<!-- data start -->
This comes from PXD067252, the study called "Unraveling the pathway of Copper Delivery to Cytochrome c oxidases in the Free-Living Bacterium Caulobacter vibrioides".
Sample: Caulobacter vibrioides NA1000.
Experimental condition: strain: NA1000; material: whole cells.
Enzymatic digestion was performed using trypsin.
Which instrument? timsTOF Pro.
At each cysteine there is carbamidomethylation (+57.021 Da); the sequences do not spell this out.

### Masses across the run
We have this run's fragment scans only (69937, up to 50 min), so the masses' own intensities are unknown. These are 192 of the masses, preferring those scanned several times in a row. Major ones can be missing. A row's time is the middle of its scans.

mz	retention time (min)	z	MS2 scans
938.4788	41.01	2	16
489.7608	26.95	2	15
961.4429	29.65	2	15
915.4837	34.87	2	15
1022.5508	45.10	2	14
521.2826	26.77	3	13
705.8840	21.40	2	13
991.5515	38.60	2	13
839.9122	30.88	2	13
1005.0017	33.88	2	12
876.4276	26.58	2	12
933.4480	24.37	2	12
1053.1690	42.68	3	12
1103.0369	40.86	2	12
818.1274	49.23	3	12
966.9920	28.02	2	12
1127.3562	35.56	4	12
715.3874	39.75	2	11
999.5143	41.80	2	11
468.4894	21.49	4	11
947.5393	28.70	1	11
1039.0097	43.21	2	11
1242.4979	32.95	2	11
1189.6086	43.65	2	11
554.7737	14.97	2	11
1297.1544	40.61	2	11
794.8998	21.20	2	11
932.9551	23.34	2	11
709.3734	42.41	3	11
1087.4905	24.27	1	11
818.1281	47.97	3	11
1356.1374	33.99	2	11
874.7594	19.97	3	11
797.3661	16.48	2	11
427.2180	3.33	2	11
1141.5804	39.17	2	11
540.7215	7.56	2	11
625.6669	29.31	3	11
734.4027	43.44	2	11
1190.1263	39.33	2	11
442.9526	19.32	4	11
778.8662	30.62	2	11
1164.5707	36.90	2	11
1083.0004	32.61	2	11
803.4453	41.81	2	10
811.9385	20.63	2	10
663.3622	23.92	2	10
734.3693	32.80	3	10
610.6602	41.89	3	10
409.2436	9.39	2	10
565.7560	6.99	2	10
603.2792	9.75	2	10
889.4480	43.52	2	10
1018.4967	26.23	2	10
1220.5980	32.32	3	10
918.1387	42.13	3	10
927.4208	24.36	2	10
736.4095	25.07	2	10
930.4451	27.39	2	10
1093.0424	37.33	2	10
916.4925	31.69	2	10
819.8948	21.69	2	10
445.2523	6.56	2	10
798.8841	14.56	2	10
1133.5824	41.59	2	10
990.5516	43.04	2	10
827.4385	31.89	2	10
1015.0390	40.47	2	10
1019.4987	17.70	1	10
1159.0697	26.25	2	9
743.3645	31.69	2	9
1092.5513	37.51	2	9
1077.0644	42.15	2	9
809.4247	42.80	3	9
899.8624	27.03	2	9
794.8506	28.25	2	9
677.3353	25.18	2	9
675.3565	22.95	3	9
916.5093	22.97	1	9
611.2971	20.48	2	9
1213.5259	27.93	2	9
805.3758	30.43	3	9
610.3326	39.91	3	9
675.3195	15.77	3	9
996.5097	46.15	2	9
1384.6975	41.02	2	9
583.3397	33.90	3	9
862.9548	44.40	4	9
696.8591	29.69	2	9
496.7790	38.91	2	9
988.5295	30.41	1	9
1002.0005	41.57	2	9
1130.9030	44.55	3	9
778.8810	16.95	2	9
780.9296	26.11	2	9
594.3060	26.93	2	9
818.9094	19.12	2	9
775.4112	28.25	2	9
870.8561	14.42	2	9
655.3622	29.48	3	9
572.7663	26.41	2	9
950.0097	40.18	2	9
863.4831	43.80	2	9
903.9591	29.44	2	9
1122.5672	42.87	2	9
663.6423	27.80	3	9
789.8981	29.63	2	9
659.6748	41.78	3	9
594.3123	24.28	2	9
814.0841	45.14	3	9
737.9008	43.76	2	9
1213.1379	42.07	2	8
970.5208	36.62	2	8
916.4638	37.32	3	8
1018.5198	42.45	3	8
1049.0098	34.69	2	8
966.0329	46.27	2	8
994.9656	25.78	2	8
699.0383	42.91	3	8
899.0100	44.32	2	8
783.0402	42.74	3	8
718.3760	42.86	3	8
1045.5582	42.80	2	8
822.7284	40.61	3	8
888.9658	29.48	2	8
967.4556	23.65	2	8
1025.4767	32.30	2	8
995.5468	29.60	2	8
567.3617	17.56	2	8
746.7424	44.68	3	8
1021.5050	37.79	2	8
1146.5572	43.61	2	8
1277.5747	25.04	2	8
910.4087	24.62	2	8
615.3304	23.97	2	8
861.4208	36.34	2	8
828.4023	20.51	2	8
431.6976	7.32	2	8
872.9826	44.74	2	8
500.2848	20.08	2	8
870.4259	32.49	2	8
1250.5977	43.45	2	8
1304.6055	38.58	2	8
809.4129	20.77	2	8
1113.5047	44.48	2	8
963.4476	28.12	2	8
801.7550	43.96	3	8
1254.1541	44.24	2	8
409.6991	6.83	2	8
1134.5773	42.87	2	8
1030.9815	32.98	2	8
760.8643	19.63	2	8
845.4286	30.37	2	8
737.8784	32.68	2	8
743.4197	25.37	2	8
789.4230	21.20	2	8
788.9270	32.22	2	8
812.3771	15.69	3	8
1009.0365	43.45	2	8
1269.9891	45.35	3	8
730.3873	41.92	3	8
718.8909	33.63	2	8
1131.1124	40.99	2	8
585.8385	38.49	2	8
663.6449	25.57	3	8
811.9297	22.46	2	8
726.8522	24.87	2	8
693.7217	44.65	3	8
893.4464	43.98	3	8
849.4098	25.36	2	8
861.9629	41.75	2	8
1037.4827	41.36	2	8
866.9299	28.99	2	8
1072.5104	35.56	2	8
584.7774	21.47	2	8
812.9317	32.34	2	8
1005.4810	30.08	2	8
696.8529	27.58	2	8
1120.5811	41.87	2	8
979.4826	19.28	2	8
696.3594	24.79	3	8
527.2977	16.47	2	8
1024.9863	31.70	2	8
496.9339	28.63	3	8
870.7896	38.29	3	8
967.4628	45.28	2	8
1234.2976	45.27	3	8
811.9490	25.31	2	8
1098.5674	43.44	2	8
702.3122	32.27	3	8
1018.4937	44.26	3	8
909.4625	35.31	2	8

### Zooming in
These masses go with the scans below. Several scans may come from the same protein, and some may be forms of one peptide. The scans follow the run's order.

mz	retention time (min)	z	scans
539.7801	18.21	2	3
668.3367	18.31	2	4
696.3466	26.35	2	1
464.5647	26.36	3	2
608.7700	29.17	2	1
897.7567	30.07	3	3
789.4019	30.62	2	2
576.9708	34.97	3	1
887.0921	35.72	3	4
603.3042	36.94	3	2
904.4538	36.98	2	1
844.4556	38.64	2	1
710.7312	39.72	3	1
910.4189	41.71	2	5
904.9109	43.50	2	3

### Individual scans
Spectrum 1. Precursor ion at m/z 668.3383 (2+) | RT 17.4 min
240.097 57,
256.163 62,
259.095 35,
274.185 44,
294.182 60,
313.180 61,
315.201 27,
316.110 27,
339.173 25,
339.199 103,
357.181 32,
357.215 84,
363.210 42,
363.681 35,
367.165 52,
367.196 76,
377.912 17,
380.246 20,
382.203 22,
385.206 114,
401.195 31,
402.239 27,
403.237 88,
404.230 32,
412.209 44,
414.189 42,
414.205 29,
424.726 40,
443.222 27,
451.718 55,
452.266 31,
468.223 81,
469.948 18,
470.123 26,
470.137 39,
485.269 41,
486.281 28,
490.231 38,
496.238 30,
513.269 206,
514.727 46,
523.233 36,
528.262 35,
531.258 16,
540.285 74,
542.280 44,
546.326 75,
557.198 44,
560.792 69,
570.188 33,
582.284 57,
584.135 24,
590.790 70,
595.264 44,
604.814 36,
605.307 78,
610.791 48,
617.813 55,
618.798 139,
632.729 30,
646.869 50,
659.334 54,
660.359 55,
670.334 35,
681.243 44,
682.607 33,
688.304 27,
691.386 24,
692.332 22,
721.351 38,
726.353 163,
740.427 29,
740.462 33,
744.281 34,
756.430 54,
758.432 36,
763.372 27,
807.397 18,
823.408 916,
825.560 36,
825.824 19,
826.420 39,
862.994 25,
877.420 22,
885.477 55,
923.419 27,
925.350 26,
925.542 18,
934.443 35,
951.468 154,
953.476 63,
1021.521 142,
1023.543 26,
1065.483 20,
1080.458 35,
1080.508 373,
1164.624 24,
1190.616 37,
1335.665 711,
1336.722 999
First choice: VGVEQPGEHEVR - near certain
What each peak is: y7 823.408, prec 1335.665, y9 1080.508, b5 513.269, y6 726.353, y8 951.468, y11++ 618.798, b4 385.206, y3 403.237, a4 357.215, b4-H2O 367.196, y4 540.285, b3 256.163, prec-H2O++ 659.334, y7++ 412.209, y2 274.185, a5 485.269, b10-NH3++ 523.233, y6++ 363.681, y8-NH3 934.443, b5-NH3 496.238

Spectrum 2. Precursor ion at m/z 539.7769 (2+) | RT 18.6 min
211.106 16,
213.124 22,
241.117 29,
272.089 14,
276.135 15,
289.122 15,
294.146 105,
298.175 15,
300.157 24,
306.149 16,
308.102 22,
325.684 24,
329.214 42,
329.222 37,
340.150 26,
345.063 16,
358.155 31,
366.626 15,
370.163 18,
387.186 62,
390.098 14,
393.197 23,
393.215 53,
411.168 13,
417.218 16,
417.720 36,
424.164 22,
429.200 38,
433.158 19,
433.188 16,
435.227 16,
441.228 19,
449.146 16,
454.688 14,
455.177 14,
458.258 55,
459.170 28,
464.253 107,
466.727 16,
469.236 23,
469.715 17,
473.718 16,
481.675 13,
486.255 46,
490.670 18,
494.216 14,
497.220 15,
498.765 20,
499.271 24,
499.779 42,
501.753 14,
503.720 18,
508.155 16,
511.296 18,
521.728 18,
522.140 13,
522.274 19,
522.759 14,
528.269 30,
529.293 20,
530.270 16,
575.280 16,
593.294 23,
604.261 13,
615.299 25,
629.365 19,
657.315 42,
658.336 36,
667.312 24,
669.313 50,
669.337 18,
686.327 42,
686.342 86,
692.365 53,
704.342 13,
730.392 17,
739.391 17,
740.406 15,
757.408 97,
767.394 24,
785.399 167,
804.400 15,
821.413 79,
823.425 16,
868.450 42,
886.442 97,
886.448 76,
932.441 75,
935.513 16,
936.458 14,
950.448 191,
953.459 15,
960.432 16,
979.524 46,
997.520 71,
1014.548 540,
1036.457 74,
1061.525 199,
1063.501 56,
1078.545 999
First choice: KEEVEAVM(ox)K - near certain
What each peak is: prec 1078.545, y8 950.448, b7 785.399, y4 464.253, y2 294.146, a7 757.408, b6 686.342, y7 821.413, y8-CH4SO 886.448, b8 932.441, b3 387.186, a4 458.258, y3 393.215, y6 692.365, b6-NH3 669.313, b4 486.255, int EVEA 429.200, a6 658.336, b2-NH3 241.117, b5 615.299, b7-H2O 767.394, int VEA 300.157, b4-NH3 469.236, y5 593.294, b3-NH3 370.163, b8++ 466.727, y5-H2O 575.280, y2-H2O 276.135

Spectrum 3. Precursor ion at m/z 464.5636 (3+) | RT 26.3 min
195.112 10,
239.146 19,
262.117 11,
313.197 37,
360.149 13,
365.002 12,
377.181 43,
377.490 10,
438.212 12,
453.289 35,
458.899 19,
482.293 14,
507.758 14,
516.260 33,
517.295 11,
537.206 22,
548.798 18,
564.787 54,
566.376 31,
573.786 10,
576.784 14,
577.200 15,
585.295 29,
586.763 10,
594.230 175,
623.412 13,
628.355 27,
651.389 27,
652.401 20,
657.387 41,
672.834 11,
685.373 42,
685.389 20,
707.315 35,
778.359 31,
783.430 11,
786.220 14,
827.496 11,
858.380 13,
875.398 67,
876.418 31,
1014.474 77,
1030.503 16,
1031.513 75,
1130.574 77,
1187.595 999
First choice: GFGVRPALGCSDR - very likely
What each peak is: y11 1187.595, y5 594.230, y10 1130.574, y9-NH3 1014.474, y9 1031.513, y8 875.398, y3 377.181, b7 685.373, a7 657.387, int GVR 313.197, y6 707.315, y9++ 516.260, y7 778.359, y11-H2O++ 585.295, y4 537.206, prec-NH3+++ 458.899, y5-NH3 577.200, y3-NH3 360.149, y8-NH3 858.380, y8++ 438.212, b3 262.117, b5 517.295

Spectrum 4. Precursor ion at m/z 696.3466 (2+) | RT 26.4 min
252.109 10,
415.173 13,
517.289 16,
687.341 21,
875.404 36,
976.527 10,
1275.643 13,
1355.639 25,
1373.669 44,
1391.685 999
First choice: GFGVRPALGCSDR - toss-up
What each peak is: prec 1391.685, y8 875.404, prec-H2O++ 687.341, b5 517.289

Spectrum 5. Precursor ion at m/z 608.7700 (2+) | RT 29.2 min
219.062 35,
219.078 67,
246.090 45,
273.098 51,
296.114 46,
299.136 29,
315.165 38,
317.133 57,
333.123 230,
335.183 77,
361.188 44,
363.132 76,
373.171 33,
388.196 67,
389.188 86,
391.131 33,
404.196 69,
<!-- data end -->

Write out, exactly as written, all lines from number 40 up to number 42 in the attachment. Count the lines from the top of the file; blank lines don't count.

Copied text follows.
818.1281	47.97	3	11
1356.1374	33.99	2	11
874.7594	19.97	3	11